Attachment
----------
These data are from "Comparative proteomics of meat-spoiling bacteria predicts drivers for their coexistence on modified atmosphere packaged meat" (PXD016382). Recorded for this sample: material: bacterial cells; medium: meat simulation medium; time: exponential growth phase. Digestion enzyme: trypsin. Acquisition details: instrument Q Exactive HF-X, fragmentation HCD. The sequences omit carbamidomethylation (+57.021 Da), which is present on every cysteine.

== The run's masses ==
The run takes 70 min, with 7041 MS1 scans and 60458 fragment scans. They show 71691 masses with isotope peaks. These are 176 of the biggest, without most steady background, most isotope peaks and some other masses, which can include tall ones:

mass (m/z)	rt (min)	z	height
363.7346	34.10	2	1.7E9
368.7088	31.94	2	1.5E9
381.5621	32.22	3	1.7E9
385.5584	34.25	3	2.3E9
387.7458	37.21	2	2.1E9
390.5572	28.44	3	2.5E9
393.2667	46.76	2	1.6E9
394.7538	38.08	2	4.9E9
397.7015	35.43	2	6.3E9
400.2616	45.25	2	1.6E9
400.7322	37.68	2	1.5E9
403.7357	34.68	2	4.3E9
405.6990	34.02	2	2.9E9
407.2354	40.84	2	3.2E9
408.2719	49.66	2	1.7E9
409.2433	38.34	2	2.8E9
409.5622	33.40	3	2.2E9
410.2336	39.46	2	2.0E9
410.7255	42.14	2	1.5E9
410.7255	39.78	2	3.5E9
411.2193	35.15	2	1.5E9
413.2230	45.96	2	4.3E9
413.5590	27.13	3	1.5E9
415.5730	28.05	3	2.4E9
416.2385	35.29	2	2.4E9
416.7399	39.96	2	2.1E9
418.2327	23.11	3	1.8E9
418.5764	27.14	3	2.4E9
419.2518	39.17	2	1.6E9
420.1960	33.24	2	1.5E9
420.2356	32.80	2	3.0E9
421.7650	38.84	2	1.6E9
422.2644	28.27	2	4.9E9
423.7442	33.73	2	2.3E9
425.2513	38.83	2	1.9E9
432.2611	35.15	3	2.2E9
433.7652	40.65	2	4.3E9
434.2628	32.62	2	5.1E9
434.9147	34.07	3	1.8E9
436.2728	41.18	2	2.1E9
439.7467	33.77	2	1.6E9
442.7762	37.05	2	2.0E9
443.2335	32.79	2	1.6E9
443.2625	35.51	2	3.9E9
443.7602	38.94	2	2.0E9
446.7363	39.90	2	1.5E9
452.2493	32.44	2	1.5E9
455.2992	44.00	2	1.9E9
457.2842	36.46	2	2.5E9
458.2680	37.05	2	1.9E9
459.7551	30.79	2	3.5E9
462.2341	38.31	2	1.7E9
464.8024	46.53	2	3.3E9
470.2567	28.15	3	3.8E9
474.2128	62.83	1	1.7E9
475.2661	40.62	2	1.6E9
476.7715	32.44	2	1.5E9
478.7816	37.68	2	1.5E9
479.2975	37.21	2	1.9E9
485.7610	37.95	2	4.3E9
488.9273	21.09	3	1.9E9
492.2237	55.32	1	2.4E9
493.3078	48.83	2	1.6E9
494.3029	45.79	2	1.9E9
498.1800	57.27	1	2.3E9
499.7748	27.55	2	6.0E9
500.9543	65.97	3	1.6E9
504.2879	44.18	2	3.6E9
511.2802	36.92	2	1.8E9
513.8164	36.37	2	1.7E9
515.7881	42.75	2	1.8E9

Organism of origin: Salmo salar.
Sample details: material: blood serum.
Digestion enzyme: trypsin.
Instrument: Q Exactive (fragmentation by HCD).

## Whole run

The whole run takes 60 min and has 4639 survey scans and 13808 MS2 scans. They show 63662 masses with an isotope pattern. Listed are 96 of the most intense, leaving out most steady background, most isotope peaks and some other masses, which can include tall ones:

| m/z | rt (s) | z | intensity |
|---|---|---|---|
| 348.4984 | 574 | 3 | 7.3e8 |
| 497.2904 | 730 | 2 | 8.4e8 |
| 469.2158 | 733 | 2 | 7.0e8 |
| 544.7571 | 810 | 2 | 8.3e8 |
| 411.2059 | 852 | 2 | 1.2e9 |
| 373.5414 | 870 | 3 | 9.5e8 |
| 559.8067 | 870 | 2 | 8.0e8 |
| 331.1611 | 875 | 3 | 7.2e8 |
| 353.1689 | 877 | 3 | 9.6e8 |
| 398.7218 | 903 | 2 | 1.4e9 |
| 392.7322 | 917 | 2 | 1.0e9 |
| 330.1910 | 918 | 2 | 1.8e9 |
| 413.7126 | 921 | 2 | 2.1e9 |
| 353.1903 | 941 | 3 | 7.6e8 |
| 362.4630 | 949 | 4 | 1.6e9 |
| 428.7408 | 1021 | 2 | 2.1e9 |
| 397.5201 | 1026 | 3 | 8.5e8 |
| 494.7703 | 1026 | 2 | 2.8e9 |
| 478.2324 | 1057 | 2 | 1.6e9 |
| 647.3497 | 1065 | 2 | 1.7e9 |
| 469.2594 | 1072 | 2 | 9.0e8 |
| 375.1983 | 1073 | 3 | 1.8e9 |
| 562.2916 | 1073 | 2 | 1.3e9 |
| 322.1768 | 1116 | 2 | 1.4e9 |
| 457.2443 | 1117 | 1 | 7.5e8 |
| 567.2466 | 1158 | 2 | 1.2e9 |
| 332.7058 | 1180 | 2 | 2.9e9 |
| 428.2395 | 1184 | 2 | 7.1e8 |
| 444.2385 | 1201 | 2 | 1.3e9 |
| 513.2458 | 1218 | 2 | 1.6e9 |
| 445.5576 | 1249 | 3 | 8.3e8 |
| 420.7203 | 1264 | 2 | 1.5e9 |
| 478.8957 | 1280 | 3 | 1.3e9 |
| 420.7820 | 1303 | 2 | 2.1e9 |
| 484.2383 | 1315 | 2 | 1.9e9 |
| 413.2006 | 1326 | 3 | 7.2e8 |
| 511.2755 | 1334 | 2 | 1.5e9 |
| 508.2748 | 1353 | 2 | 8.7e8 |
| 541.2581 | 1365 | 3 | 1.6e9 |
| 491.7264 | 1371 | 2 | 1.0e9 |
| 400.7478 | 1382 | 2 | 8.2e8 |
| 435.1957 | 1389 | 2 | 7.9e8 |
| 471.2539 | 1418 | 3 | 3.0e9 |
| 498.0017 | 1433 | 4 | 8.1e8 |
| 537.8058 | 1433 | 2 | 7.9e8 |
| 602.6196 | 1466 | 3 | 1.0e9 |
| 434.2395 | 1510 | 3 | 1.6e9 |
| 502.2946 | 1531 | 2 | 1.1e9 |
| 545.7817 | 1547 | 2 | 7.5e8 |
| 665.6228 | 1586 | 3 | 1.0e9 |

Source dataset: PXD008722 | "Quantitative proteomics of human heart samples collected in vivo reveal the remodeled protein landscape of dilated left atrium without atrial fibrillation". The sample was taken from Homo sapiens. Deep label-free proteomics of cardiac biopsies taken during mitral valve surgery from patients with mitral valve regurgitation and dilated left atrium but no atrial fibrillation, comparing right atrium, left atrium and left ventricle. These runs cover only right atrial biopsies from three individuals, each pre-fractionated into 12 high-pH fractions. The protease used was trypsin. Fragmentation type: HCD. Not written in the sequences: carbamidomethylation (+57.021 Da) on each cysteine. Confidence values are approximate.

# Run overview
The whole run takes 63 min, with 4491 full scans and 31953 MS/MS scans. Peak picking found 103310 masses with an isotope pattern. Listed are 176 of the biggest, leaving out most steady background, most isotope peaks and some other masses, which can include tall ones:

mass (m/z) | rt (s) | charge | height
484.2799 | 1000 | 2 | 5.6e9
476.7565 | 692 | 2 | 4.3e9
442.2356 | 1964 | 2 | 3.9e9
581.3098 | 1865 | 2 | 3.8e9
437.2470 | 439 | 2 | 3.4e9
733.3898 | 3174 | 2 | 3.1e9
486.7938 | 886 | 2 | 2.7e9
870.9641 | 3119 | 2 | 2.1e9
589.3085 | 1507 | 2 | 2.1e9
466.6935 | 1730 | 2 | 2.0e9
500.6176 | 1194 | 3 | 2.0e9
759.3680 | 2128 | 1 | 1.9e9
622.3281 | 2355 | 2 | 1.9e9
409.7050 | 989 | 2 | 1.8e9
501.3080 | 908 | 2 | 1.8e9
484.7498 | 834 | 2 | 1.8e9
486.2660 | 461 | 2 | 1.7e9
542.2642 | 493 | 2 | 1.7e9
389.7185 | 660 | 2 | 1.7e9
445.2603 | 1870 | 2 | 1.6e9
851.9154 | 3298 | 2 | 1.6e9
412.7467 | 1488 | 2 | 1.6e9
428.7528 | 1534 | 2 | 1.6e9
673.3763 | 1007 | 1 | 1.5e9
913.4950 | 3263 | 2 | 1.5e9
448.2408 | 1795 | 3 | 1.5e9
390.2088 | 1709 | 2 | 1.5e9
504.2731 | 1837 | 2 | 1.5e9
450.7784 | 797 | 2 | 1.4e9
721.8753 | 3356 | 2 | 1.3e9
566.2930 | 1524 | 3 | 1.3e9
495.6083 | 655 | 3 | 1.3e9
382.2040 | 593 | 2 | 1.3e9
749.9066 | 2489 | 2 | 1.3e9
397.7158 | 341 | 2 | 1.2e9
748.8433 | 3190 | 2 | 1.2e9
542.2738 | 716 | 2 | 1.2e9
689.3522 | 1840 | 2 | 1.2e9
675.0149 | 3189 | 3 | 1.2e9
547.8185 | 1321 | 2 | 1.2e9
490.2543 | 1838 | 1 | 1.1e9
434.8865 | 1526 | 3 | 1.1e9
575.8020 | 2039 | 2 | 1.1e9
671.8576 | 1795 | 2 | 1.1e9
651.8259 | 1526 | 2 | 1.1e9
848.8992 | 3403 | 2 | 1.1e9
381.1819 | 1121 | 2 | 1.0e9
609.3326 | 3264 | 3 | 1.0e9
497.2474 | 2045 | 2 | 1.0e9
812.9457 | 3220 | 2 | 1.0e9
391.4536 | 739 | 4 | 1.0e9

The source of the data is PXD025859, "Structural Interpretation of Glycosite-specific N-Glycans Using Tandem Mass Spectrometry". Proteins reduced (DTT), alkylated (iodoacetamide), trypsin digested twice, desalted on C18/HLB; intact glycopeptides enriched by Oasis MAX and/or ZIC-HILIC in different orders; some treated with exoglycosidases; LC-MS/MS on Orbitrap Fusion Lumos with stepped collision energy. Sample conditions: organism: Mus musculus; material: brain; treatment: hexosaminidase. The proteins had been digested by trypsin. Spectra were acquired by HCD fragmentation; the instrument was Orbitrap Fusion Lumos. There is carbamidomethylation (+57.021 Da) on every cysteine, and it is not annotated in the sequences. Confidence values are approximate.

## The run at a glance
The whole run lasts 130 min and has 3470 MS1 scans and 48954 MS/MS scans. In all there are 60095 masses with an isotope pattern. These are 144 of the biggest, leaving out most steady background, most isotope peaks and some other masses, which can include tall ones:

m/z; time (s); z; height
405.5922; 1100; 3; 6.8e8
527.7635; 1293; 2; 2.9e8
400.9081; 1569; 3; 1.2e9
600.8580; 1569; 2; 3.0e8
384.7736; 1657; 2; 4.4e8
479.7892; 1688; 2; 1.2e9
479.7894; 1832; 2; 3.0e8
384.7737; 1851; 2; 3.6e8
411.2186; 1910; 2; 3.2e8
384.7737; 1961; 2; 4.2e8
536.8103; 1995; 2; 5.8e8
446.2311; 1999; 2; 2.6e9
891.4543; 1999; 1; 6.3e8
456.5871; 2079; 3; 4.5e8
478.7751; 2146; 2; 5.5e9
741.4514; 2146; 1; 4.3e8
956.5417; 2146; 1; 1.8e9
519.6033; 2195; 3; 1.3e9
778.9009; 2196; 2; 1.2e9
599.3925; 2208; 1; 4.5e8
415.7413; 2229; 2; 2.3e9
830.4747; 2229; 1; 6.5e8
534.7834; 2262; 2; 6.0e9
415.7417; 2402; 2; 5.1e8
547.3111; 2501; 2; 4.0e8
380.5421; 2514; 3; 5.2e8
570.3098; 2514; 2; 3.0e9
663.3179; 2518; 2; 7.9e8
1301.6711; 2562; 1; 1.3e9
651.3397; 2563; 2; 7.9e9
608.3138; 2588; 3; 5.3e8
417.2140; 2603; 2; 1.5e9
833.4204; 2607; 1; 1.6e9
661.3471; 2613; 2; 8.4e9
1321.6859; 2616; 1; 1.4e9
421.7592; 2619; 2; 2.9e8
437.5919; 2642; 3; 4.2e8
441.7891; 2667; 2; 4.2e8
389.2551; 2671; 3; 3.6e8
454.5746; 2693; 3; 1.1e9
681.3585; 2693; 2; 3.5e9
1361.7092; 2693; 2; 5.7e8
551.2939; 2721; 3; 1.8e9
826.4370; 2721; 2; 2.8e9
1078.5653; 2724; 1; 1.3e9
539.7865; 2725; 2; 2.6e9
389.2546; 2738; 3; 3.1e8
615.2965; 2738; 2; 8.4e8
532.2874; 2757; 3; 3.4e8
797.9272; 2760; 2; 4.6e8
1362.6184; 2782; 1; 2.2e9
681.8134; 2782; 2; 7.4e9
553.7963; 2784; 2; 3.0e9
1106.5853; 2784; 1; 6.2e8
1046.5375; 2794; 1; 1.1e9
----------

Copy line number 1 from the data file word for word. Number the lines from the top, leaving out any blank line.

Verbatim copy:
These data are from "Comparative proteomics of meat-spoiling bacteria predicts drivers for their coexistence on modified atmosphere packaged meat" (PXD016382). Recorded for this sample: material: bacterial cells; medium: meat simulation medium; time: exponential growth phase. Digestion enzyme: trypsin. Acquisition details: instrument Q Exactive HF-X, fragmentation HCD. The sequences omit carbamidomethylation (+57.021 Da), which is present on every cysteine.